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Design tests to find out how each of the following factors
affects the rate at which water evaporates:

1) temperature:

Does hot water evaporate faster than cold water? When we
wash dishes and leave them in a drainer for Mother Nature to
dry them, is there a difference if we rinse in cold water as
opposed to hot water?

2) movement of the air:

If there is a fan blowing across the liquid, what effect will
the moving air have on the evaporation rate?

3) kind of liquid:

Does cooking oil evaporate slower or faster than water? How
about rubbing alcohol?

4) amount of moisture in the air (humidity):

On a high humidity day, would evaporation of water be slower
or faster?

Prepare at least two conditions for each test, so that
results can be compared. For example, to test the effect of
air movement, place some liquid in front of an electric fan
and an equal amount in another place where there is no wind
but the temperature and humidity are the same.

Observe saucers filled with water over a period of several
days. Keep a daily record of what happens to the water.

Fill a flower pot with soil, and pour water into the soil
until it begins to drip from the bottom. Weigh the pot, then
do not water it again for a week. After a week, weigh the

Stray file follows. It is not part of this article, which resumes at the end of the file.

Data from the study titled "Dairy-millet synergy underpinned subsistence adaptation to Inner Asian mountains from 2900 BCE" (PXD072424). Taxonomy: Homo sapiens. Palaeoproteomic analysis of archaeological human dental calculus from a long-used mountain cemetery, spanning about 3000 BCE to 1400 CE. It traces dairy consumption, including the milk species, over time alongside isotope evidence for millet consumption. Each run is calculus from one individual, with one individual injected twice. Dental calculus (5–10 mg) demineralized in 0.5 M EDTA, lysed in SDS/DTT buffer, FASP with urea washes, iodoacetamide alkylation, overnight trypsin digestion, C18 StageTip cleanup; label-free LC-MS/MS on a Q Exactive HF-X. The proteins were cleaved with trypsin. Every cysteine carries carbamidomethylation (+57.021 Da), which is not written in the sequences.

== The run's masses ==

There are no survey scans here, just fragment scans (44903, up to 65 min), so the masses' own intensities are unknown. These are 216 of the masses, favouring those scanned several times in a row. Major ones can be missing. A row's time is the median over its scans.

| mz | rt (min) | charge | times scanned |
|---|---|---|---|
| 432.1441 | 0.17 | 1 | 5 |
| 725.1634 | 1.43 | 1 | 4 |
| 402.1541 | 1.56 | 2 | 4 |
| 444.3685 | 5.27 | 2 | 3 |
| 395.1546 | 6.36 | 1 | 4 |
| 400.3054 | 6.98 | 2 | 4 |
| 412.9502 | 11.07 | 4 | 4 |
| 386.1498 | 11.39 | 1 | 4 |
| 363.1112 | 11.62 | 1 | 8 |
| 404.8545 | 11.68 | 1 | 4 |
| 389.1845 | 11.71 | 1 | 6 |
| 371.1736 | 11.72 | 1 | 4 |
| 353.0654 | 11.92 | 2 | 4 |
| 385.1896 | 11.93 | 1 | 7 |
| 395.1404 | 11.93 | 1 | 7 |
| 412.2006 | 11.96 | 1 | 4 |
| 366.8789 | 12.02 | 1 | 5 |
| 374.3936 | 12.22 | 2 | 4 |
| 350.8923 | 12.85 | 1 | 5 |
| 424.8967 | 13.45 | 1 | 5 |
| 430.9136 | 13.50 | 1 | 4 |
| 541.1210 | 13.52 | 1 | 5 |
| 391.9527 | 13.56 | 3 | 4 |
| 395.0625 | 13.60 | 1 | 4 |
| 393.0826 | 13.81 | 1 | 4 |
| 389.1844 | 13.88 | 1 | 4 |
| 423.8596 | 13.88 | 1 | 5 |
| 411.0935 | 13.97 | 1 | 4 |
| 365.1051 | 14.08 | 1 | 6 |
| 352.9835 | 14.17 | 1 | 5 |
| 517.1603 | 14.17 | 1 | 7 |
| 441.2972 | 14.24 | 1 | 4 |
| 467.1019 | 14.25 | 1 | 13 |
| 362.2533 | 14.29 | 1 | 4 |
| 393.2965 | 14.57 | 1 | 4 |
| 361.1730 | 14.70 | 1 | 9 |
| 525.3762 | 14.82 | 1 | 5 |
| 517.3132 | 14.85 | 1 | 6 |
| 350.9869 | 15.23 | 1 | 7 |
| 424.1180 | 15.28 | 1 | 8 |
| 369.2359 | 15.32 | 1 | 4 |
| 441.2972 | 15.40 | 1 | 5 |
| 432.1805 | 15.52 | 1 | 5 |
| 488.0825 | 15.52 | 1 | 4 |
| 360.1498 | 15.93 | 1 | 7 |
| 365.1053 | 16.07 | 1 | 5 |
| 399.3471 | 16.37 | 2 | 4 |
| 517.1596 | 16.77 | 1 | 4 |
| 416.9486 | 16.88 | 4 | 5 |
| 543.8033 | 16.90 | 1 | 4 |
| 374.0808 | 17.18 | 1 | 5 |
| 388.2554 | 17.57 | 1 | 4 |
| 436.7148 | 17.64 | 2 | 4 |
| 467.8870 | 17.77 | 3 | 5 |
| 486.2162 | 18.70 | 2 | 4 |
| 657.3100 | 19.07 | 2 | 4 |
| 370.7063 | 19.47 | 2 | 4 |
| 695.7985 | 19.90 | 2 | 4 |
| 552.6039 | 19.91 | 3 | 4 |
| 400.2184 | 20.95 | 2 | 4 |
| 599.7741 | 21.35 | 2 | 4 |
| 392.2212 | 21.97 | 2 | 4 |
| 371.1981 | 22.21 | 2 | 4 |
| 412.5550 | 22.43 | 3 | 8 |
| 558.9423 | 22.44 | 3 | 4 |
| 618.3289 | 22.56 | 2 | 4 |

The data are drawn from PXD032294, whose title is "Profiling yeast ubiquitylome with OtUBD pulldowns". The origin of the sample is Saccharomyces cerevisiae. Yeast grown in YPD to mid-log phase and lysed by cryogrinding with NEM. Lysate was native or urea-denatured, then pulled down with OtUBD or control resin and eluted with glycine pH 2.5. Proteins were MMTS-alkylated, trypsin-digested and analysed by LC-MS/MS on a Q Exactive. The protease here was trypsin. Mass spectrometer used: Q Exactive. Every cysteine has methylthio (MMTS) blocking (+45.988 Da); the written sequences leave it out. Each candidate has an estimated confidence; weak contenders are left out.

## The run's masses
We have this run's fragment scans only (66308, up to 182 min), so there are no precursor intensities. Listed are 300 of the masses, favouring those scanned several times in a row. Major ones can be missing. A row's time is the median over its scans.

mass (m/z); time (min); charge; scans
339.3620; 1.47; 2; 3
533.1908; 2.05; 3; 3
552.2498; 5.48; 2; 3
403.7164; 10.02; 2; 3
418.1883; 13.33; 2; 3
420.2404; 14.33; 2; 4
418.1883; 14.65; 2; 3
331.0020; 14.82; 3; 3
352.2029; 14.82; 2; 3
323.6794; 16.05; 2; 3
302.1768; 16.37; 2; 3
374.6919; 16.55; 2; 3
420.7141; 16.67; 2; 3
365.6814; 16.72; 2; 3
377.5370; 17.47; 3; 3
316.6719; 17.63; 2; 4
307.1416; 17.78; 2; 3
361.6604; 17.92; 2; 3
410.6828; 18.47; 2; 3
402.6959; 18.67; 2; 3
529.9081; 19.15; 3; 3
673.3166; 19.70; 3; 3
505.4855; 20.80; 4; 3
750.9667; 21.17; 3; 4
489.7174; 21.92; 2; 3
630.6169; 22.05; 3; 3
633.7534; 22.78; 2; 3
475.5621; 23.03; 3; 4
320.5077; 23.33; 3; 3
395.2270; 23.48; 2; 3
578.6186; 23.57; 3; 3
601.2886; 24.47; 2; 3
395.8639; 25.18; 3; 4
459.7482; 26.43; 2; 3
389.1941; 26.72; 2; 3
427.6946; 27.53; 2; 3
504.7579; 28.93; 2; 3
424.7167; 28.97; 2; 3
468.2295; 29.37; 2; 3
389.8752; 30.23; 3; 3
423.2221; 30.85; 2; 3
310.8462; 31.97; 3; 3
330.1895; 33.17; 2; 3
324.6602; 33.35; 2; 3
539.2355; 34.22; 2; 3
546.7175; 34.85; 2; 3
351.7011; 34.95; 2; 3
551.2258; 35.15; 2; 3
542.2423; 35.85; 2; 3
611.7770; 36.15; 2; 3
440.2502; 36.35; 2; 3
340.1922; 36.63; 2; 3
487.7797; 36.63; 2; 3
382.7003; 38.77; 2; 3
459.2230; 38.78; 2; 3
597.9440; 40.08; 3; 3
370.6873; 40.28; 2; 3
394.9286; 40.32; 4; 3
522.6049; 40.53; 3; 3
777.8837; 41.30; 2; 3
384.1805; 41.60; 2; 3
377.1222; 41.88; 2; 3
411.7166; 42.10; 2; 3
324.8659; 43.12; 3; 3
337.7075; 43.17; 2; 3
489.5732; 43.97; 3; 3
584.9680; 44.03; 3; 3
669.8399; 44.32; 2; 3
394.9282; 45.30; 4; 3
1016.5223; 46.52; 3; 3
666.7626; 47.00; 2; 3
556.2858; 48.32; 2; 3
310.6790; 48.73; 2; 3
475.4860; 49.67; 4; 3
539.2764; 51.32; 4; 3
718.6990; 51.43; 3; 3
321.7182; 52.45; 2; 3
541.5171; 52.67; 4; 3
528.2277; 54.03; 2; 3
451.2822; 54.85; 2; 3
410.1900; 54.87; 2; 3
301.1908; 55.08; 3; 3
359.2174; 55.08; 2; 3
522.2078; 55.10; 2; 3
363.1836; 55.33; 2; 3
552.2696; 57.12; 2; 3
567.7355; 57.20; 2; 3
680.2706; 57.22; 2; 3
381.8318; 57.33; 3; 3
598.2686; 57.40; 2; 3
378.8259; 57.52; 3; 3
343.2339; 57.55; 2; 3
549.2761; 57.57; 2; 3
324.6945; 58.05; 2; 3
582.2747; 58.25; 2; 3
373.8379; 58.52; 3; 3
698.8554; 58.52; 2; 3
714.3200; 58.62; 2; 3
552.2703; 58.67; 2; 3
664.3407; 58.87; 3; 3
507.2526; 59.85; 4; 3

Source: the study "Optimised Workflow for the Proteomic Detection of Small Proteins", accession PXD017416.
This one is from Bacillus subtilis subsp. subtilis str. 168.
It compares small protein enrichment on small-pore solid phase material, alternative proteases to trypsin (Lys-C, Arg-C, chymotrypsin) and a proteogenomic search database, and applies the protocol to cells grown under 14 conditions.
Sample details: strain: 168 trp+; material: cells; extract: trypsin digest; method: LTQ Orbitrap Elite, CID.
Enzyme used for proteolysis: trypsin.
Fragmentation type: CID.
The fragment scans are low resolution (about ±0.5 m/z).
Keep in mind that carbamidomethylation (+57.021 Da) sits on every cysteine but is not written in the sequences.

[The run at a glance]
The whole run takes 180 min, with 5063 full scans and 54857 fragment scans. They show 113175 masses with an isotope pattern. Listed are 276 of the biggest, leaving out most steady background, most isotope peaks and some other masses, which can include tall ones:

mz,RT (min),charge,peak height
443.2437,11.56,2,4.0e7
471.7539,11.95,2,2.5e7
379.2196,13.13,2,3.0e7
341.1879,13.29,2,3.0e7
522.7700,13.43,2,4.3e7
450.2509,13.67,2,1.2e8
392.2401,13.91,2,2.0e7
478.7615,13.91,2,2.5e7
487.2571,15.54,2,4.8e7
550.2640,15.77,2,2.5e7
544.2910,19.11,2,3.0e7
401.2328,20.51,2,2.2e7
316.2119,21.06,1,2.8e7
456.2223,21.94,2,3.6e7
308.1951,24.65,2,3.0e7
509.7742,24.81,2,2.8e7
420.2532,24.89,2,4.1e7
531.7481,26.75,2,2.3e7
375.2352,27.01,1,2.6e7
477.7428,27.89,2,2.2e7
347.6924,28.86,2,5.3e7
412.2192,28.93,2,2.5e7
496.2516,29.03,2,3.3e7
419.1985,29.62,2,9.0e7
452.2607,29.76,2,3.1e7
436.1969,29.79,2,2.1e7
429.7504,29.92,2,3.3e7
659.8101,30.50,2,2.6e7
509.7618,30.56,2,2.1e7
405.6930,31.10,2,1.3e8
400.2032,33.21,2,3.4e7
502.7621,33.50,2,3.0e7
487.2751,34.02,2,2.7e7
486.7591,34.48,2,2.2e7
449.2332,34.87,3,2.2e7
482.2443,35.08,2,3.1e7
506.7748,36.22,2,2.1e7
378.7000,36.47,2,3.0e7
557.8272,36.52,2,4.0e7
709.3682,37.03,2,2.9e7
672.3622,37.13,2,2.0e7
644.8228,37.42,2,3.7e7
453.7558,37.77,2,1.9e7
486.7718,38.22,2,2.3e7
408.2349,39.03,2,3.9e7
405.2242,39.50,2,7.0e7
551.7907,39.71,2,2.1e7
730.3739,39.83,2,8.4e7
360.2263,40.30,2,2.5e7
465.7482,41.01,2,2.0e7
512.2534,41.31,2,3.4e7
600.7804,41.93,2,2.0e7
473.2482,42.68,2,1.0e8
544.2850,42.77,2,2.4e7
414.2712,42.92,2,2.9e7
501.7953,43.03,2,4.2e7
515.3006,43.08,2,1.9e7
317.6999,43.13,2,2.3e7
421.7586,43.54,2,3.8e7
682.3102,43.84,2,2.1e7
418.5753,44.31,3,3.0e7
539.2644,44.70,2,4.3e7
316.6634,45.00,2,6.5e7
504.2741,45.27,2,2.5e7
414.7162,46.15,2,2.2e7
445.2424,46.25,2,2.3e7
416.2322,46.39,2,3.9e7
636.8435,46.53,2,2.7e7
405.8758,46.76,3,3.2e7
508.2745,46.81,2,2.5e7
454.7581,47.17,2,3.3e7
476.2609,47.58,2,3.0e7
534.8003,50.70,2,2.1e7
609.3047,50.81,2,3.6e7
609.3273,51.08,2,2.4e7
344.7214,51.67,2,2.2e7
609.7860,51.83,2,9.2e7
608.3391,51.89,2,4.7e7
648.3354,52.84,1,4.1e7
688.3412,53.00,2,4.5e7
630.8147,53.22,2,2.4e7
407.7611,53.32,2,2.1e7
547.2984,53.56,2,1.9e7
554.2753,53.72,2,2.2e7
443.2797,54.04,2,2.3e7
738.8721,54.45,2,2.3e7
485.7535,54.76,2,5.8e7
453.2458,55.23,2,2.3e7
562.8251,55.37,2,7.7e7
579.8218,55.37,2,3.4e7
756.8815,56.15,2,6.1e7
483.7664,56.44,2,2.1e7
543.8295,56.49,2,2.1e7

pot again. Compare the before and after weights of the pot.
What caused the difference?

Pour 1/2 cup of water into each of two identical shallow
pans. Place one pan in a warm location and the other in a
cool place away from any breeze. Compare the time required
for the water to evaporate from each pan. Make some judgment
about the relationship of heat to evaporation.

The test can be repeated and speeded up by placing the
experimental pan over a heat source such as a hot plate or
radiator. Similarly, two cloths of the same size and the
same material can be substituted for the pans. Soak each
cloth thoroughly in water. Set one cloth in a cool location
and the other in a warm location. An analogy can be made to
clothes on a clothesline on a sunny day and on a cloudy day.

In each of the above tests, be sure that the heat factor is
the only influence.


Pour one cup of water into a wide, shallow dish and another
cup of water into a tall, narrow jar. Place both in direct sunlight. You will see that the water in the dish with the 
wide mouth evaporates faster than the water in the jar. Discuss differences in evaporation from small puddles and large
lakes. Does ocean water evaporate?

Where does liquid go after it evaporates?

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